There are few times in history when a General Election loss has put a Labour leader in such a strong position. For the first summer since 2014 Labour has not been undergoing a leadership election and Party conference will not mark the end of a long, hard-fought battle. Moreover, Corbyn’s position seems relatively unassailable, at least in the short term.

But not all is well for the Labour Party; this unity only goes skin deep. The Party is aware that it has now lost three elections in a row. Party moderates are organising through groups like Labour First, Progress and Momentum to battle for control of the Labour Party’s machinery. Bodies like the Conference Arrangements Committee (CAC) and the all-important National Executive Committee (NEC).

This battle has mostly been fought behind closed doors and, while moderate groups scored early victories, Corbyn’s team has had time to dig in. It is within this context that Labour conference starts.

In the weeks leading up to conference, this tension flared. First was the battle fought by two of Labour’s directly-elected mayors, Andy Burnham and Sadiq Khan, to get speaking time on stage at Conference. The pair argued that their large personal mandates gave them this right, but were denied their request by the CAC. However, at the last minute, Sadiq Khan was given a speaking slot. It’s possible that the leadership, through the CAC, is concerned about the pair developing rival, more moderate, power bases.

Another battle, and perhaps the most important, was the one fought within the NEC around the so-called McDonnell amendment. This was the leadership’s ambition to reduce the threshold of MP nominations needed to get on the ballot paper during leadership elections. Corbyn had to be “lent” nominations to get on the ballot in 2015 and the 2016 coup aimed to bring down Corbyn and prevent him nominating a successor, by refusing them the nominations needed to get on the ballot. This meant the hundreds of thousands of new members would not be able to elect another “hard-left” leader. The leadership’s response was to attempt to wrest control of the NEC and pass an amendment reducing the threshold from 15% of MPs and MEPs to 5%. This week an altered version of that amendment was approved by the NEC – albeit at a compromise level of 10%.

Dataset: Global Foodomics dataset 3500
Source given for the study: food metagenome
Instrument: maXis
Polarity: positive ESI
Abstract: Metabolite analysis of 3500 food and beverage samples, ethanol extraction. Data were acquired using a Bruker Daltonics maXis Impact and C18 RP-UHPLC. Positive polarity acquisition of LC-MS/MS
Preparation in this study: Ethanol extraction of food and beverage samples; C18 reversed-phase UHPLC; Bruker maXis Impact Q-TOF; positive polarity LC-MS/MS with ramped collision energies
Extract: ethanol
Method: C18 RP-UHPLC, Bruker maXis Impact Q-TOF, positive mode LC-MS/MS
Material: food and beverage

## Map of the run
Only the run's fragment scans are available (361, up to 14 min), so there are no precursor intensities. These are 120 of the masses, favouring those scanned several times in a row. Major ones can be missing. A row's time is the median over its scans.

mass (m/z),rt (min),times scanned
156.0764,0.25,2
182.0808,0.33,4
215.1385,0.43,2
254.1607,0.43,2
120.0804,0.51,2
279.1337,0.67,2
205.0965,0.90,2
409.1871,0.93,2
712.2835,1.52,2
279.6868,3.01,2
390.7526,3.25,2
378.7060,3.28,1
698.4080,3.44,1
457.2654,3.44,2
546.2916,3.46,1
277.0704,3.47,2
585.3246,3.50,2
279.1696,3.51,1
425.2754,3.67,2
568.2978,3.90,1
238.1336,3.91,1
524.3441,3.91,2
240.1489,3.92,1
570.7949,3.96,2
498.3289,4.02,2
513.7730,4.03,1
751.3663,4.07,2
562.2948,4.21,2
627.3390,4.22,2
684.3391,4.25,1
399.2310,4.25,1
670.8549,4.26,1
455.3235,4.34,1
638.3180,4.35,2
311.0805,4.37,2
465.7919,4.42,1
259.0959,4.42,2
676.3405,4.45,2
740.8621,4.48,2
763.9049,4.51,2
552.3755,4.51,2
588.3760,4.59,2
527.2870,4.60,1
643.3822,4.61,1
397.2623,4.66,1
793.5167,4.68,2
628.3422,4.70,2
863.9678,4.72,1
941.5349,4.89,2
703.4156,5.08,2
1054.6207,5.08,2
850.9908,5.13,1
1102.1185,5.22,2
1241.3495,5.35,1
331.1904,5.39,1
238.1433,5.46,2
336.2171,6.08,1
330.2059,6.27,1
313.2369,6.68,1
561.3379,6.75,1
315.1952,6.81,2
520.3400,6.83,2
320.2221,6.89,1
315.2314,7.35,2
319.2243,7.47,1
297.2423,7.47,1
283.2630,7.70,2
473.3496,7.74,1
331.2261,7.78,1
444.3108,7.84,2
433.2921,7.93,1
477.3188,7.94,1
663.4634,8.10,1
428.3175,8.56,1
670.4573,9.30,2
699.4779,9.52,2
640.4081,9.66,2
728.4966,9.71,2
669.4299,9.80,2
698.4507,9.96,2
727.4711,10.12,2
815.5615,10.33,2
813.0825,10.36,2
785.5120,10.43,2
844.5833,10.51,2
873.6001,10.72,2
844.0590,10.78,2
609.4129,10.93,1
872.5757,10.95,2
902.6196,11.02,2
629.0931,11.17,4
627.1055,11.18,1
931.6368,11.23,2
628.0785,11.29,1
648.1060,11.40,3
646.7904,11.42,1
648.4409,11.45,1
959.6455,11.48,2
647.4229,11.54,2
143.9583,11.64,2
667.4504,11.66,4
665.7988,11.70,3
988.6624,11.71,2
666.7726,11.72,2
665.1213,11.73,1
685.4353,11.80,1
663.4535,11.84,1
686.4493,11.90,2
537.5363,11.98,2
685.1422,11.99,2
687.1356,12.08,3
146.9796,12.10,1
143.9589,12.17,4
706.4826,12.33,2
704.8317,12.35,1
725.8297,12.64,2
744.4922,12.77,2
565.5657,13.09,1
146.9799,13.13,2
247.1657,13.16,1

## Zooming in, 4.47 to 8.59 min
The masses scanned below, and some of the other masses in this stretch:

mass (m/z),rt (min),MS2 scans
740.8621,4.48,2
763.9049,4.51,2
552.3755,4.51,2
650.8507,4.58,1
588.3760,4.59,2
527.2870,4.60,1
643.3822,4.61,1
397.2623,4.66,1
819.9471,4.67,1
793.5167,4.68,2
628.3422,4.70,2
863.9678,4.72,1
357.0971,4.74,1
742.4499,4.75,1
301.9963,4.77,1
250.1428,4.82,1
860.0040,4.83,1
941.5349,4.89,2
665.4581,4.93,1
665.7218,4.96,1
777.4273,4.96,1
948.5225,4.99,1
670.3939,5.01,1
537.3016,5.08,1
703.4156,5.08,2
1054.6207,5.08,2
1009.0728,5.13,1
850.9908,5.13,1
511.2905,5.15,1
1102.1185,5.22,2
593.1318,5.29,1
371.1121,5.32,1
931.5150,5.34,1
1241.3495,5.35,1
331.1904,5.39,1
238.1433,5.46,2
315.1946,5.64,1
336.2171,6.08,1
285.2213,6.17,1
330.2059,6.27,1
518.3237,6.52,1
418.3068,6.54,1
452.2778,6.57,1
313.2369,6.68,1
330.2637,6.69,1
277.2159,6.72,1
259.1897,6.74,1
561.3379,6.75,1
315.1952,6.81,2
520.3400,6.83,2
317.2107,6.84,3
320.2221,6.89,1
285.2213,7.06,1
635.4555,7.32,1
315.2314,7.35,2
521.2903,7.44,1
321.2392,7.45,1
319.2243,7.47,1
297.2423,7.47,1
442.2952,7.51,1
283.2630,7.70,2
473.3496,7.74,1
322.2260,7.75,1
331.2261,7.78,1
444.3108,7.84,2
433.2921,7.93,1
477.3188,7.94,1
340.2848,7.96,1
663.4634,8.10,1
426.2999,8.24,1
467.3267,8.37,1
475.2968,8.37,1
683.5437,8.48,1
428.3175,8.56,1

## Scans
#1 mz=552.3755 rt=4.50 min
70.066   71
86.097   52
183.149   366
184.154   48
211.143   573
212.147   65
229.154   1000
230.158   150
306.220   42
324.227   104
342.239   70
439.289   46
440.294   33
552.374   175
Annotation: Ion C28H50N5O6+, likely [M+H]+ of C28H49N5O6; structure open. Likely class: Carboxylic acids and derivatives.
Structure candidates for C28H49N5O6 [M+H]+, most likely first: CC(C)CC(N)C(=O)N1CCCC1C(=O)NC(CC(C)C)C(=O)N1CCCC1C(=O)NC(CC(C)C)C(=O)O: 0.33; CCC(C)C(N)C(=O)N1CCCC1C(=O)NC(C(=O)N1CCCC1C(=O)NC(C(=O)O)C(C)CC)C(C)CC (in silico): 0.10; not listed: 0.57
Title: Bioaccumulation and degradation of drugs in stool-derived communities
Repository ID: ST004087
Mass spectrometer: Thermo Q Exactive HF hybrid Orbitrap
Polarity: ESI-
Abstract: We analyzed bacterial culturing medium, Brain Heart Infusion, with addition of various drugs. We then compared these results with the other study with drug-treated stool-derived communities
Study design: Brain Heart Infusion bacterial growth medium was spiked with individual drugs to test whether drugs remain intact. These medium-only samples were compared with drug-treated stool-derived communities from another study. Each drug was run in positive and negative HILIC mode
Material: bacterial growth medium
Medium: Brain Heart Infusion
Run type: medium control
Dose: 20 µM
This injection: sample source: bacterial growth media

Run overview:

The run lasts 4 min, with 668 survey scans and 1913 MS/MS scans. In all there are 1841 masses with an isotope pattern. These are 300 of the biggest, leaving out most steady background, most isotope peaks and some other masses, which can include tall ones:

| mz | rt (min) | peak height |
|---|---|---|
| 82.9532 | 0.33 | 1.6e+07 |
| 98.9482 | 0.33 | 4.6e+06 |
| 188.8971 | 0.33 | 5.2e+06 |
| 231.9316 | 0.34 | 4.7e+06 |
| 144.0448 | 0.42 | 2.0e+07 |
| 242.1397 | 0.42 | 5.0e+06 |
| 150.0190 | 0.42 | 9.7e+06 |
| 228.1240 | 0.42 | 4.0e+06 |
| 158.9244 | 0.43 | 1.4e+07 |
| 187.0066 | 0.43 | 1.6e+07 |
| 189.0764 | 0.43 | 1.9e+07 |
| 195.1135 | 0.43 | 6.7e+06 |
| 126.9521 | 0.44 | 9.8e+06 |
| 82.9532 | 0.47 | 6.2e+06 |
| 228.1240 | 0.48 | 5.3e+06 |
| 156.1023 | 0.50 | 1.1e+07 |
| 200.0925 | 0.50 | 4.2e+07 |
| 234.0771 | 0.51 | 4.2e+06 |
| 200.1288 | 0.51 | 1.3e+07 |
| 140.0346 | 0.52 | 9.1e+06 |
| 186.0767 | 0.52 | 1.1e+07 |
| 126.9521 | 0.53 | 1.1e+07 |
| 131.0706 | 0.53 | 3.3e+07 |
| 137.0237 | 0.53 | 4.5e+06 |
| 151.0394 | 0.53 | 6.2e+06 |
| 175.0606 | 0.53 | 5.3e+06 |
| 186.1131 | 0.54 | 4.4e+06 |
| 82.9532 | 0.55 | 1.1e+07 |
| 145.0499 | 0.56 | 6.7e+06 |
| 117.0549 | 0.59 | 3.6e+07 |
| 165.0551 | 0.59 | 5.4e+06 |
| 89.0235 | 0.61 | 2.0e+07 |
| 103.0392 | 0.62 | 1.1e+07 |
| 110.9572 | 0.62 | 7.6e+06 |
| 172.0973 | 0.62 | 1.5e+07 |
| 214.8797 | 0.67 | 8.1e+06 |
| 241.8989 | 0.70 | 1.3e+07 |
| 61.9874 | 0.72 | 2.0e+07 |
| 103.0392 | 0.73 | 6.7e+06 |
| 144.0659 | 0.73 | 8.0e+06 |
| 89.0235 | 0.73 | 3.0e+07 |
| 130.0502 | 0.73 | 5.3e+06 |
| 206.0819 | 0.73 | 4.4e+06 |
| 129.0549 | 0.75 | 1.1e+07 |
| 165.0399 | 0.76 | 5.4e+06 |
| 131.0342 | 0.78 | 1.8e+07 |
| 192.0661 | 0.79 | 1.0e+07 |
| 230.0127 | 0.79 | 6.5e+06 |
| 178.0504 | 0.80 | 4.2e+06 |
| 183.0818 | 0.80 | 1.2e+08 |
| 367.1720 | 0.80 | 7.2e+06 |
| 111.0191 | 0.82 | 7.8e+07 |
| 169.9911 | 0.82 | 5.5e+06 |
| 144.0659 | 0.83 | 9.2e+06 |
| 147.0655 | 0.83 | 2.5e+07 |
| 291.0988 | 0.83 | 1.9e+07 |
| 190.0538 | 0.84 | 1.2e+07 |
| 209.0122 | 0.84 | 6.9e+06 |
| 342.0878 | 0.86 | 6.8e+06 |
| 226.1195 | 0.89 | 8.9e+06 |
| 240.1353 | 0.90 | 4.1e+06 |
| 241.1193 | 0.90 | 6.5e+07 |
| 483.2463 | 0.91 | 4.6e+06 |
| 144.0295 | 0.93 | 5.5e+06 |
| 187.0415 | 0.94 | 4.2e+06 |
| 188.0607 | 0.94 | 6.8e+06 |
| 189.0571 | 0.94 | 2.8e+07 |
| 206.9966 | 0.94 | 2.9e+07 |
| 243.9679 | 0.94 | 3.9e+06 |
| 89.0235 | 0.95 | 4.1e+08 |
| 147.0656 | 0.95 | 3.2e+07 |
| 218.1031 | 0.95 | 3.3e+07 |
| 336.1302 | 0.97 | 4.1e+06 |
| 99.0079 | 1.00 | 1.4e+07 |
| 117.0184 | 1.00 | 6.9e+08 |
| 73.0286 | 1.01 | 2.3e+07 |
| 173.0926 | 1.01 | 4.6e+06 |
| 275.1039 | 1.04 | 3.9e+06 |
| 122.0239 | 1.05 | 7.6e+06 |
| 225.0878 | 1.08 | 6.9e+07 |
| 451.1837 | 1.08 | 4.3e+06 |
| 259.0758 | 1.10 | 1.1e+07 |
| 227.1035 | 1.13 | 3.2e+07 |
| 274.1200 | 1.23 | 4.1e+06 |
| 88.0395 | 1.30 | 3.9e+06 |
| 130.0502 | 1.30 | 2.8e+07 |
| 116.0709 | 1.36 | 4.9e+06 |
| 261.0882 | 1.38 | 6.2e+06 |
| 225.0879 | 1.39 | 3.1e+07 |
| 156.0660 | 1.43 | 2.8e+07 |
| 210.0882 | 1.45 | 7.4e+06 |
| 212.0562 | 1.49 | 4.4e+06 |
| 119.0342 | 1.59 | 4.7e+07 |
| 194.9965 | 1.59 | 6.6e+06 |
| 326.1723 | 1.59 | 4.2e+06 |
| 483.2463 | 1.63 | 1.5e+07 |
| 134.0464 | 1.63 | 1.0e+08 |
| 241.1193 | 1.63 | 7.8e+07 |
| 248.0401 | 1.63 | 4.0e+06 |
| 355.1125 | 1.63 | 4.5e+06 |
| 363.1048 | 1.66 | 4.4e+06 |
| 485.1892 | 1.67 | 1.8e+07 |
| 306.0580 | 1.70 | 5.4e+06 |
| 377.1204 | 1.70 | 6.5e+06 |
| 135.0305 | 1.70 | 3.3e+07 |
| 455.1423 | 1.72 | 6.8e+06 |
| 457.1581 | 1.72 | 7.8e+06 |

So while Labour’s battles over the summer have been less public, they are still rumbling on and as ever, they will manifest themselves at the Party’s Annual Conference. What’s more both sides are digging in for the long-term.

The most difficult battle for the leadership will be the Party’s position on the EU. While Labour’s membership supports being inside the EU, the party’s leader has historically been more equivocal. At the start of conference on The Andrew Marr Show, Corbyn expressed an interest in ensuring EU rules governing state aid are ended when Britain leaves, allowing Government to step in to support struggling industries. Corbyn’s decision not to allow a debate on Brexit in the main conference hall also caused controversy on the first day of the conference, with the Party later backing down from this, but struggling to contain the row.

While the summer might not have been the trench warfare of previous years, the guerrilla war continues.

Corbyn’s battles are not over yet.

By Mike Blakeney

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